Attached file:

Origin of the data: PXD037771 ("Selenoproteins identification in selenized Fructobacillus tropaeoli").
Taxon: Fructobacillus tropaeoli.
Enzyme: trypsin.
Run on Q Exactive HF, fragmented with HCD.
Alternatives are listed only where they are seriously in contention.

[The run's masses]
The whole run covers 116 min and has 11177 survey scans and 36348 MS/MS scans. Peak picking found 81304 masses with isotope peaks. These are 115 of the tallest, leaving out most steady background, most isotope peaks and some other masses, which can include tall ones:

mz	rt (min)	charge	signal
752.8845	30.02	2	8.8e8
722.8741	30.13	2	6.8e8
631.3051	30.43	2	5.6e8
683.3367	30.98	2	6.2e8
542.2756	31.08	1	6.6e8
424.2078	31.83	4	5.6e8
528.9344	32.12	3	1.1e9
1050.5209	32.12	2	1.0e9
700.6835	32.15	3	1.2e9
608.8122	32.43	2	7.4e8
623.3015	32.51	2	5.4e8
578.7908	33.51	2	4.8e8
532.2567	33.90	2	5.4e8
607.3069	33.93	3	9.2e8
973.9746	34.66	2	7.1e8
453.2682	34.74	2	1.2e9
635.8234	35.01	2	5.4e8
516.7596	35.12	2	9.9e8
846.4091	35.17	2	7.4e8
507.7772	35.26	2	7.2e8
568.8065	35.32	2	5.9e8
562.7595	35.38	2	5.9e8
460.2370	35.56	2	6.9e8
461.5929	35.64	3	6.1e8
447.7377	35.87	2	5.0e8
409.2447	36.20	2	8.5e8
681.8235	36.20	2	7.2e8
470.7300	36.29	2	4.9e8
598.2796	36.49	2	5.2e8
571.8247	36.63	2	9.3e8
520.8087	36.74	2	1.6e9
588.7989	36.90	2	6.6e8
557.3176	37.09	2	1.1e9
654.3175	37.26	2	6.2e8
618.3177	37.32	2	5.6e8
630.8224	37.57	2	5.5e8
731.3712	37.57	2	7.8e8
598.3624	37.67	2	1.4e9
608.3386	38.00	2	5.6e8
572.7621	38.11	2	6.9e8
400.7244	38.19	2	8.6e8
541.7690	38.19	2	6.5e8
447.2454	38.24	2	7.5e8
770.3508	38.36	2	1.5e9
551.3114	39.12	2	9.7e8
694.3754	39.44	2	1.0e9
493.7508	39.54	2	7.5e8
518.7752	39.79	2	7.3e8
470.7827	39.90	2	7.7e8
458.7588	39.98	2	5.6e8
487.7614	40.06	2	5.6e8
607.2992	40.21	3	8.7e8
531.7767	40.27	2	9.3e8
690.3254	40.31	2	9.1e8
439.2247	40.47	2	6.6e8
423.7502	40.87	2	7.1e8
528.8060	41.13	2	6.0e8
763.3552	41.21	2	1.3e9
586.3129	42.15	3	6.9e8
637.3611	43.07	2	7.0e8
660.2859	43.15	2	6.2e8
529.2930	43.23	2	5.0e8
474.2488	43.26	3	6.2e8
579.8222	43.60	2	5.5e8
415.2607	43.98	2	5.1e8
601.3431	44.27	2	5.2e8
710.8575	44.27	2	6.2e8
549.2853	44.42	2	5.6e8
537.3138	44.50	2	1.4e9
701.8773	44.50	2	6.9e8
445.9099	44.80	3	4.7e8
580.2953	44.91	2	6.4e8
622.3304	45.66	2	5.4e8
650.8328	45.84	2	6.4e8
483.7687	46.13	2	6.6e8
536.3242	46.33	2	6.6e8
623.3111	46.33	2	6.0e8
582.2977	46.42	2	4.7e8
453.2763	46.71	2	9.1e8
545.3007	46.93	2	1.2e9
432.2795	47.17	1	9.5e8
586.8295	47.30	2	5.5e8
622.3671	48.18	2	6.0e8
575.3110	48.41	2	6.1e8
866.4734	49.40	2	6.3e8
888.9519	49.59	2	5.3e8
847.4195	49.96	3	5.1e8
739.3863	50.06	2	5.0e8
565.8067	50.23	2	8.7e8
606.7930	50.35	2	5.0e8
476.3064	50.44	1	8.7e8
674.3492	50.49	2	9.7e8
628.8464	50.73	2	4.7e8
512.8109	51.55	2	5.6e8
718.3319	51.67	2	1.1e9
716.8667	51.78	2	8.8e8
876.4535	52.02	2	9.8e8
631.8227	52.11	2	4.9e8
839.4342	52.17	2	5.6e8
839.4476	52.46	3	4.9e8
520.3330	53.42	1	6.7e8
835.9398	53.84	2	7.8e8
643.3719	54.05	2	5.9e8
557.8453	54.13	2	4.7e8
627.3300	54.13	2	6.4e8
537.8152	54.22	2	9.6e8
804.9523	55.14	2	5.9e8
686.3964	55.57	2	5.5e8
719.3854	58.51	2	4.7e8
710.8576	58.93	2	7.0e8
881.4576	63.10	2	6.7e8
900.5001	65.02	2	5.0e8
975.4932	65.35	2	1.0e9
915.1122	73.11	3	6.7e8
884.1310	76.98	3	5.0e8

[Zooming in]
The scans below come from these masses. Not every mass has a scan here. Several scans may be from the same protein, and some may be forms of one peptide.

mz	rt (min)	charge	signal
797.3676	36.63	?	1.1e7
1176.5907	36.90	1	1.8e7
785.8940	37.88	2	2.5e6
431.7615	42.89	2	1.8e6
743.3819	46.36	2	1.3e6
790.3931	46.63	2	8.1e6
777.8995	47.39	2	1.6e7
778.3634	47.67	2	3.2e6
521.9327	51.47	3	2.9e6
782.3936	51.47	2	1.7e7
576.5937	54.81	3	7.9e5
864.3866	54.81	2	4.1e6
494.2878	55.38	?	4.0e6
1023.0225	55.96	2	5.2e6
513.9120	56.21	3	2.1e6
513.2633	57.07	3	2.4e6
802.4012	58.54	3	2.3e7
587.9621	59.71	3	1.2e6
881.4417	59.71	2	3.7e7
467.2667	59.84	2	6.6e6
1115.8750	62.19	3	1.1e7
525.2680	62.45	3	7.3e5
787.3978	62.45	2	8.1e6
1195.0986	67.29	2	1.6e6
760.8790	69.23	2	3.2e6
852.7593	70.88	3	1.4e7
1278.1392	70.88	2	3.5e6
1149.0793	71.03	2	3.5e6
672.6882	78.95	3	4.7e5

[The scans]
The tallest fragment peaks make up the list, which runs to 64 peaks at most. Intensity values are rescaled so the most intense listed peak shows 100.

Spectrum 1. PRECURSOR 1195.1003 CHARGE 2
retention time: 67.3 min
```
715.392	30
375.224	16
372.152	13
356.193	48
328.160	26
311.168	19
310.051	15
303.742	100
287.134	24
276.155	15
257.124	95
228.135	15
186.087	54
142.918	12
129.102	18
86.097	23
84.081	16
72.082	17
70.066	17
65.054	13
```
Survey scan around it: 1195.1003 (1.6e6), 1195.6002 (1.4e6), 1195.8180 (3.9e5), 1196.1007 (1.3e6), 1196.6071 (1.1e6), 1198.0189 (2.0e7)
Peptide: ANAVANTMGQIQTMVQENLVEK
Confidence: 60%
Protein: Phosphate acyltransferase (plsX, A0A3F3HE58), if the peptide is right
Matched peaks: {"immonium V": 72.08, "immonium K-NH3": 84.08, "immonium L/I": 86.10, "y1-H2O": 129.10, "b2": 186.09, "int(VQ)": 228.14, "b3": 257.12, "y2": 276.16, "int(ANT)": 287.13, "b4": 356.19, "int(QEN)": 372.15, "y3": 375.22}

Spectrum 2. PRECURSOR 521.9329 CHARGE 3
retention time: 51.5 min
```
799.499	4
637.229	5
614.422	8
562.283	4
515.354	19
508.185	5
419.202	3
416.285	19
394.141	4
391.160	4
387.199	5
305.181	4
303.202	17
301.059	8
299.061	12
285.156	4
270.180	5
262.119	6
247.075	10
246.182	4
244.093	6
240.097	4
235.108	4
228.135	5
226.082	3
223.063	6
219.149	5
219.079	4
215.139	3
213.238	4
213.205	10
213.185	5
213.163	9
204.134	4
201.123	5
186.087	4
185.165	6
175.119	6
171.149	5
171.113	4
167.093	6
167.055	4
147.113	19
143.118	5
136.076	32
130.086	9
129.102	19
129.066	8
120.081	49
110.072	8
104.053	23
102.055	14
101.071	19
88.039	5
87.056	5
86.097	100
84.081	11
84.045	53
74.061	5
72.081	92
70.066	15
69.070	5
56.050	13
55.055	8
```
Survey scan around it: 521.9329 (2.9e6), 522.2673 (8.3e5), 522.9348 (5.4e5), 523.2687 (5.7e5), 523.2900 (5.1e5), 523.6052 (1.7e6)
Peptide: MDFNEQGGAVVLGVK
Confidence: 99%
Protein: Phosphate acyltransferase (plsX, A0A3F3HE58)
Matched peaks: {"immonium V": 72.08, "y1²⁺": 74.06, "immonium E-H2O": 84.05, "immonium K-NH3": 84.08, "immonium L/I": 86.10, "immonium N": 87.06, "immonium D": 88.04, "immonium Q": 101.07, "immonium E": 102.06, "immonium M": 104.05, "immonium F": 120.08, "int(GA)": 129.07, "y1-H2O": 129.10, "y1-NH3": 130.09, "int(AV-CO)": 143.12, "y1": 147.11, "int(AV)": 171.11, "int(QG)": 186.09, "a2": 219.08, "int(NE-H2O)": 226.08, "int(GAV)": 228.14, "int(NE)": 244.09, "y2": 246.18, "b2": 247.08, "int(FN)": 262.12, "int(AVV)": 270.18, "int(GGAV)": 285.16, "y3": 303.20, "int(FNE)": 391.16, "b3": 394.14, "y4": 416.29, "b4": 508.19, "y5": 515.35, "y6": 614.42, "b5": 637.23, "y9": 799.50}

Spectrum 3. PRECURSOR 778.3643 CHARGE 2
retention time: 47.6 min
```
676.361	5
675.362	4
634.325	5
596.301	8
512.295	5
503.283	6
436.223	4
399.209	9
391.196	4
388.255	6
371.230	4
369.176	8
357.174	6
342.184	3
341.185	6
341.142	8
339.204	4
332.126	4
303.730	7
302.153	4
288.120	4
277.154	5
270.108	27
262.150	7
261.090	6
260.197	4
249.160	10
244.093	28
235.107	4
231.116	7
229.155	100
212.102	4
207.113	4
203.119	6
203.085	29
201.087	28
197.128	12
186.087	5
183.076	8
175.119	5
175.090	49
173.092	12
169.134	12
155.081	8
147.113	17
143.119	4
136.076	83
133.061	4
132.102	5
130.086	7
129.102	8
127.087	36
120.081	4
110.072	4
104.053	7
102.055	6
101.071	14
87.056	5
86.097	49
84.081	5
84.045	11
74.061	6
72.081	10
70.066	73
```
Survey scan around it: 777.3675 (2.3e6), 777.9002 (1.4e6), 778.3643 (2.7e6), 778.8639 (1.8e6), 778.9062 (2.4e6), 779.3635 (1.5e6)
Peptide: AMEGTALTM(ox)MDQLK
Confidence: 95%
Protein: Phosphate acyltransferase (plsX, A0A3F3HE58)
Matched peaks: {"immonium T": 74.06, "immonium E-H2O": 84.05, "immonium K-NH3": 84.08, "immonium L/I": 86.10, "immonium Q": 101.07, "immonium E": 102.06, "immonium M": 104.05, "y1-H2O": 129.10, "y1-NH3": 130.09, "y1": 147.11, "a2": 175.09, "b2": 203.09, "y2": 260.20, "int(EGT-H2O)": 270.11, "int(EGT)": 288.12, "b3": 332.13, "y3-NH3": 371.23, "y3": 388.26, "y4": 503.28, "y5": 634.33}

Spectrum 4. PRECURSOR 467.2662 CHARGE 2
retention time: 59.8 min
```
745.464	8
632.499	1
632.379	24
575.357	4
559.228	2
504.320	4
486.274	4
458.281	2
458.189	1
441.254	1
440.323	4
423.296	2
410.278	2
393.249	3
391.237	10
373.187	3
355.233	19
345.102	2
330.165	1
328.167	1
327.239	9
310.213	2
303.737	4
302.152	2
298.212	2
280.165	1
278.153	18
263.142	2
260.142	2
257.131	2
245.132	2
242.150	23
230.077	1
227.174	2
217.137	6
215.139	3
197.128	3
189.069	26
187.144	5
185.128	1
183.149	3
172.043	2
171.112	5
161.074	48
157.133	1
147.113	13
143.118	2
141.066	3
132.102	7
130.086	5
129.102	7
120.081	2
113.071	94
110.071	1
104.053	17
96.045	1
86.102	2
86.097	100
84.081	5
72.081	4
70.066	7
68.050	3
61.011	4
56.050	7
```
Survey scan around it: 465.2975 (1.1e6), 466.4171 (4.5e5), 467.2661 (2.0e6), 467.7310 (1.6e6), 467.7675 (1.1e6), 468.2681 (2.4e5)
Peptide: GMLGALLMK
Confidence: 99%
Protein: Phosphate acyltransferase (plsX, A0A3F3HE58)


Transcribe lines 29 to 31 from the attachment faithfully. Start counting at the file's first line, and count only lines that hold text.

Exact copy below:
568.8065	35.32	2	5.9e8
562.7595	35.38	2	5.9e8
460.2370	35.56	2	6.9e8